The crowd went nuts. Or, our crowd did. People know a cause when they see one, and as the last two quarters had progressed, they had seen one. No one was sure what had happened with the sign, and we learned later that a lot of people in the stands thought the Hornets had had something to do with messing with the sign, and that we were making them pay for it. It only added to the weird atmosphere of the rest of the game, and did nothing to hurt us, as people yelled their heads off in support of the Crimson.

Afterwards, we walked down the Hornets line and shook hands. They were quiet, not even mad. Tired, and a little bewildered over what had happened. They mostly gave us quick handshakes, not even meeting our eyes.

But one guy grabbed my hand and gripped it, and when I looked at him more closely, I recognized one of the grim faces from the Hornet's bench. One of the guys who had not been laughing and pointing.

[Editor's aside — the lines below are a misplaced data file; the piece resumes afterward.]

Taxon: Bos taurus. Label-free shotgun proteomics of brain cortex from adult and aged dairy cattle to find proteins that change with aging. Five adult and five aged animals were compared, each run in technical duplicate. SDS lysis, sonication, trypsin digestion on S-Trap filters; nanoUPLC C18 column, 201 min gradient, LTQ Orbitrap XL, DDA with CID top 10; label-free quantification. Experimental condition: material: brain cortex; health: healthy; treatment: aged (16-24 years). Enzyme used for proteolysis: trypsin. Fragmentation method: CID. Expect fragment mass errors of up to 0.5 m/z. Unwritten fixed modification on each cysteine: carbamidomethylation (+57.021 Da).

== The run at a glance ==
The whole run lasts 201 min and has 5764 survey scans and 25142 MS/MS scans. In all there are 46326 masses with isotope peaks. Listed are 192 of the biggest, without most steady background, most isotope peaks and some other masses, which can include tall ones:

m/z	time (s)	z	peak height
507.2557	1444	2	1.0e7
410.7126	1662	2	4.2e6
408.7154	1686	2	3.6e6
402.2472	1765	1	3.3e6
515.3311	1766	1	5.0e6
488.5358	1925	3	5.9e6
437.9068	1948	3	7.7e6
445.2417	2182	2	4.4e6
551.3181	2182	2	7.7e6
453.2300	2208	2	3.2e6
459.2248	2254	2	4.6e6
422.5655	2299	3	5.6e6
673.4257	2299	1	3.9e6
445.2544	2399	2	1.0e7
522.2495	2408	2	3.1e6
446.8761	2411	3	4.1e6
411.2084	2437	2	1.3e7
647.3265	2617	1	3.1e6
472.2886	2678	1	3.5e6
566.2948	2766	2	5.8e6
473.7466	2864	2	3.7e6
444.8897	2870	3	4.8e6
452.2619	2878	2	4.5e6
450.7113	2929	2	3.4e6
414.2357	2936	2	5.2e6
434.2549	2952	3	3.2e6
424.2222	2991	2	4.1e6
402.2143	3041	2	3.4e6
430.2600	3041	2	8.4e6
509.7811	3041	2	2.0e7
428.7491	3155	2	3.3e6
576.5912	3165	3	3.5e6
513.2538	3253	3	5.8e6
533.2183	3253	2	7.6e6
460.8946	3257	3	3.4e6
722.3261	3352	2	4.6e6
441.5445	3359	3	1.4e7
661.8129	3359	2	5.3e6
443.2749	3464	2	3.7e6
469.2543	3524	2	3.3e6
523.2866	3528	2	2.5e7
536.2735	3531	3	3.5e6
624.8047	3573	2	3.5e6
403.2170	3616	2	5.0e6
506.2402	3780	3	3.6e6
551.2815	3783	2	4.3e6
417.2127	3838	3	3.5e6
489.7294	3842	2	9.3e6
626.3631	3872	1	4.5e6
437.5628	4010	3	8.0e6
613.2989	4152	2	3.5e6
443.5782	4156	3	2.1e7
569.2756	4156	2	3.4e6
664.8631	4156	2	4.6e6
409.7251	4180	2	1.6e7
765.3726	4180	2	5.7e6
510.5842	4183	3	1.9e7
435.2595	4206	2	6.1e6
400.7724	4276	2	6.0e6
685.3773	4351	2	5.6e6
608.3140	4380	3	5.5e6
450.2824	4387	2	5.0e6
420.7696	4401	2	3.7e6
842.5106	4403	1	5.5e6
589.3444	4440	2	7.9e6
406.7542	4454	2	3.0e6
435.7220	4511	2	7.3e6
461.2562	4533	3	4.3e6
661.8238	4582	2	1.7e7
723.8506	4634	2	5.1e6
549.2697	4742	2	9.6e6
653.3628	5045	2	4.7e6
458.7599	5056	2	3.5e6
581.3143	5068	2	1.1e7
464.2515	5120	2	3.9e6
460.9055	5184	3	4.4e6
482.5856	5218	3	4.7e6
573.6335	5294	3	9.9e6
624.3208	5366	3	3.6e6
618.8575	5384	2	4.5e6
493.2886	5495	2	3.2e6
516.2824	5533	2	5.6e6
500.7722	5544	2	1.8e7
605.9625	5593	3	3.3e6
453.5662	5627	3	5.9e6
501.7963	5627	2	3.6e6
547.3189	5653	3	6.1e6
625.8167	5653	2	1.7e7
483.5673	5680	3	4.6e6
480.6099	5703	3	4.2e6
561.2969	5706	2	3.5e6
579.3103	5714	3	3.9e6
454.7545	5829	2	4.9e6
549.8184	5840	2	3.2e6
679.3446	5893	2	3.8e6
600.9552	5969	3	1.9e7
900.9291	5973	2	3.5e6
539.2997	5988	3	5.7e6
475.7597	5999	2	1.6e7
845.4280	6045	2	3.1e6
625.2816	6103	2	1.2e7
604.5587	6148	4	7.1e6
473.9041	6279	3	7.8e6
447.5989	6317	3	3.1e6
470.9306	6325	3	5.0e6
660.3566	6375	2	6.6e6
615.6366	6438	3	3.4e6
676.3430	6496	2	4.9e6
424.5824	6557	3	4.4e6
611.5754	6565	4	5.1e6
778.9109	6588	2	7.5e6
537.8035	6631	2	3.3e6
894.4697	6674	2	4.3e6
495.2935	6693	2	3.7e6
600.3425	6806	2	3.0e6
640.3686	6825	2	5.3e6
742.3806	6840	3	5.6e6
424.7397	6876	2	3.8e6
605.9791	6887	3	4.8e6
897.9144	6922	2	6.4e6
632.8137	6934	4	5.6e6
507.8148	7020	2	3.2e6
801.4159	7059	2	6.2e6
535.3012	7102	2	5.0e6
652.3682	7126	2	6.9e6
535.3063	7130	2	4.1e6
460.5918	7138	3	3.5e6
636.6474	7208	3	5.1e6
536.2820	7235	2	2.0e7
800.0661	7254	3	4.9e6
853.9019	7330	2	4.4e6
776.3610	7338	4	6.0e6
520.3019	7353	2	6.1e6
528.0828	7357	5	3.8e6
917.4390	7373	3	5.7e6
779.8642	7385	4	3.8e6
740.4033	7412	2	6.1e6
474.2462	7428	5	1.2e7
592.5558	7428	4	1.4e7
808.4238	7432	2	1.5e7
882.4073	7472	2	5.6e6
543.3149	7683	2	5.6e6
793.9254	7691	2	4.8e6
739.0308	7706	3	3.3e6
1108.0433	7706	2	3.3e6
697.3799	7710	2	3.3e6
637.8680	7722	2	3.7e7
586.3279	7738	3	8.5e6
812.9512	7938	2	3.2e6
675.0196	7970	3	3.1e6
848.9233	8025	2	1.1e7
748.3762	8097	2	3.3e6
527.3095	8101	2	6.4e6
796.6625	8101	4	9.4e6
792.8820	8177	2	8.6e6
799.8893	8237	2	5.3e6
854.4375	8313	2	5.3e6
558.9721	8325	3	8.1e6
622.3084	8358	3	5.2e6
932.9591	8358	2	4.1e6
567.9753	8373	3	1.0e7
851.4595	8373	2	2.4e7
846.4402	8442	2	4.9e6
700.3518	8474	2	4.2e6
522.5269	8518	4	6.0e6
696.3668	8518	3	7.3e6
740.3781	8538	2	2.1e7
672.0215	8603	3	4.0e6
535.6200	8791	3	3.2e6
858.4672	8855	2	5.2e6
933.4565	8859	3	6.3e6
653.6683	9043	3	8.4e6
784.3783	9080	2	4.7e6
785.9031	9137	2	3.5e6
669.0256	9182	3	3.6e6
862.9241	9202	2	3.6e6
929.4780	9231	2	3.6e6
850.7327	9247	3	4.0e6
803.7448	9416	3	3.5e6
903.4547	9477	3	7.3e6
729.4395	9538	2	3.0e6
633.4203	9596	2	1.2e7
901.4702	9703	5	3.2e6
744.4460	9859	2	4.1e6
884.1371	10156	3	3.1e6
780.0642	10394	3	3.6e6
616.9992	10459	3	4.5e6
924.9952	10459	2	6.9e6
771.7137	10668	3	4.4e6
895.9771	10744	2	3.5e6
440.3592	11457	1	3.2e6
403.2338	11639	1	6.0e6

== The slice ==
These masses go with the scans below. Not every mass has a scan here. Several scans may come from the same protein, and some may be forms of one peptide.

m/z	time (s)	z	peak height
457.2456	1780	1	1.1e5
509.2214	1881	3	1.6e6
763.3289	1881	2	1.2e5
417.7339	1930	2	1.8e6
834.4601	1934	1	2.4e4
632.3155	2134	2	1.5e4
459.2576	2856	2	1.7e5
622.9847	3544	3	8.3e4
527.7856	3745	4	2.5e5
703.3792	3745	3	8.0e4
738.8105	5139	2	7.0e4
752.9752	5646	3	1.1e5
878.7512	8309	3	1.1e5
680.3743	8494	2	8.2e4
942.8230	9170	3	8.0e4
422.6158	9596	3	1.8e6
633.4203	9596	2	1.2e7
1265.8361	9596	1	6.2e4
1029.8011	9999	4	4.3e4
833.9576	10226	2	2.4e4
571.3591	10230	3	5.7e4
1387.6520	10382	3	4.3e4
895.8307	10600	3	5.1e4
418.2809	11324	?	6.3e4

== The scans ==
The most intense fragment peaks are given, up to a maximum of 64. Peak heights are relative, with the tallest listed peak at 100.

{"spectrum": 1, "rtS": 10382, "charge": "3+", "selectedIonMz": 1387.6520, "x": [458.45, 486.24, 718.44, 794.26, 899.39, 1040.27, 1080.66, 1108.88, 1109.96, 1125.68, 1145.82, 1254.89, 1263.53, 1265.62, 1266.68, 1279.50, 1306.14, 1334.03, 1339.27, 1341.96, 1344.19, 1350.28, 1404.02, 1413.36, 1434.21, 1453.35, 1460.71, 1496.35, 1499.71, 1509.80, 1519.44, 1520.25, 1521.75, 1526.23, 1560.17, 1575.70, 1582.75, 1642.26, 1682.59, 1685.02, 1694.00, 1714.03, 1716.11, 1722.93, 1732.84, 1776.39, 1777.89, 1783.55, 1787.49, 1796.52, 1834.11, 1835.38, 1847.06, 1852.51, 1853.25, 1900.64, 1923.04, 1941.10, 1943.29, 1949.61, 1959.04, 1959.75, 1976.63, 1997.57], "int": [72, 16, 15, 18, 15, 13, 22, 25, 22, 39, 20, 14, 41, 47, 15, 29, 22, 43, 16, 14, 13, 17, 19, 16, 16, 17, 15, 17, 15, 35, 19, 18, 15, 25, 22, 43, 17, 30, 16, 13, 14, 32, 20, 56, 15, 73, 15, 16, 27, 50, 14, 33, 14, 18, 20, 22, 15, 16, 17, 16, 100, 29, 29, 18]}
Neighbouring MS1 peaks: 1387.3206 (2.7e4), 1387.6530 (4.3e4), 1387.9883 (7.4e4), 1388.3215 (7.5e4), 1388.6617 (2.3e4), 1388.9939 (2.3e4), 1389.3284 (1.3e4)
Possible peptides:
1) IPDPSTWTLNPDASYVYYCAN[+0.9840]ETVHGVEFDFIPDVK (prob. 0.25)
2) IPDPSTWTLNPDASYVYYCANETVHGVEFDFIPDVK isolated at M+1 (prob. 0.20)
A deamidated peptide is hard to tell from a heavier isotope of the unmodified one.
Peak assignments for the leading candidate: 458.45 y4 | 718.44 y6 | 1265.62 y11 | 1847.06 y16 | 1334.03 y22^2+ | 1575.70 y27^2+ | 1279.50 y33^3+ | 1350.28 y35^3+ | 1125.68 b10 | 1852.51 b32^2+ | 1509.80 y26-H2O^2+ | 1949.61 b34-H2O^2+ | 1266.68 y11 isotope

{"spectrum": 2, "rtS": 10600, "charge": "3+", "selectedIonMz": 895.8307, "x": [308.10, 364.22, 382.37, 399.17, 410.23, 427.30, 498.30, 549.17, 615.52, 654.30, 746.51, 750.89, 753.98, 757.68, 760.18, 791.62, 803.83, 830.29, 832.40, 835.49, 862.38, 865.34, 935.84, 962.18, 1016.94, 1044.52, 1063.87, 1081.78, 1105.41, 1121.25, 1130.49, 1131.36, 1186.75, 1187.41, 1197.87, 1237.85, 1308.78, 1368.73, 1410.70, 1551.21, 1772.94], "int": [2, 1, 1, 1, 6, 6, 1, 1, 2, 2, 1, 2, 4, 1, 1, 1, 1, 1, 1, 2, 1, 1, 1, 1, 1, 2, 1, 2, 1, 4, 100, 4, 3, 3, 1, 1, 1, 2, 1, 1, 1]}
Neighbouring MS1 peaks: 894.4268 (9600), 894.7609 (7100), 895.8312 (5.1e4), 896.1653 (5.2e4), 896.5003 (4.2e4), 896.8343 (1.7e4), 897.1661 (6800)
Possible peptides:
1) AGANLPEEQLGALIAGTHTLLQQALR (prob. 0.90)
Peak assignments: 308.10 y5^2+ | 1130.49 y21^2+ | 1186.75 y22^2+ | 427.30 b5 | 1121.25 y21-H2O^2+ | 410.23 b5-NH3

He looked at my name on the front of my jersey and nodded. "Colbert, huh?"

I nodded. "That's me."

He leaned forward, and his eyes looked into mine. "Good luck."

There were other things in that guy's eyes, things I recognized now. What he said took on some meaning, and I nodded, somehow knowing exactly who I was talking to. "You, too."

He smiled, and I smiled back. And it felt damn good, too.

So, for a second year in a row, we were league champs.

Next year would be high school, and a whole different game. Donnie and I wouldn't even be able to play - not league football, anyway. Not until our Junior year.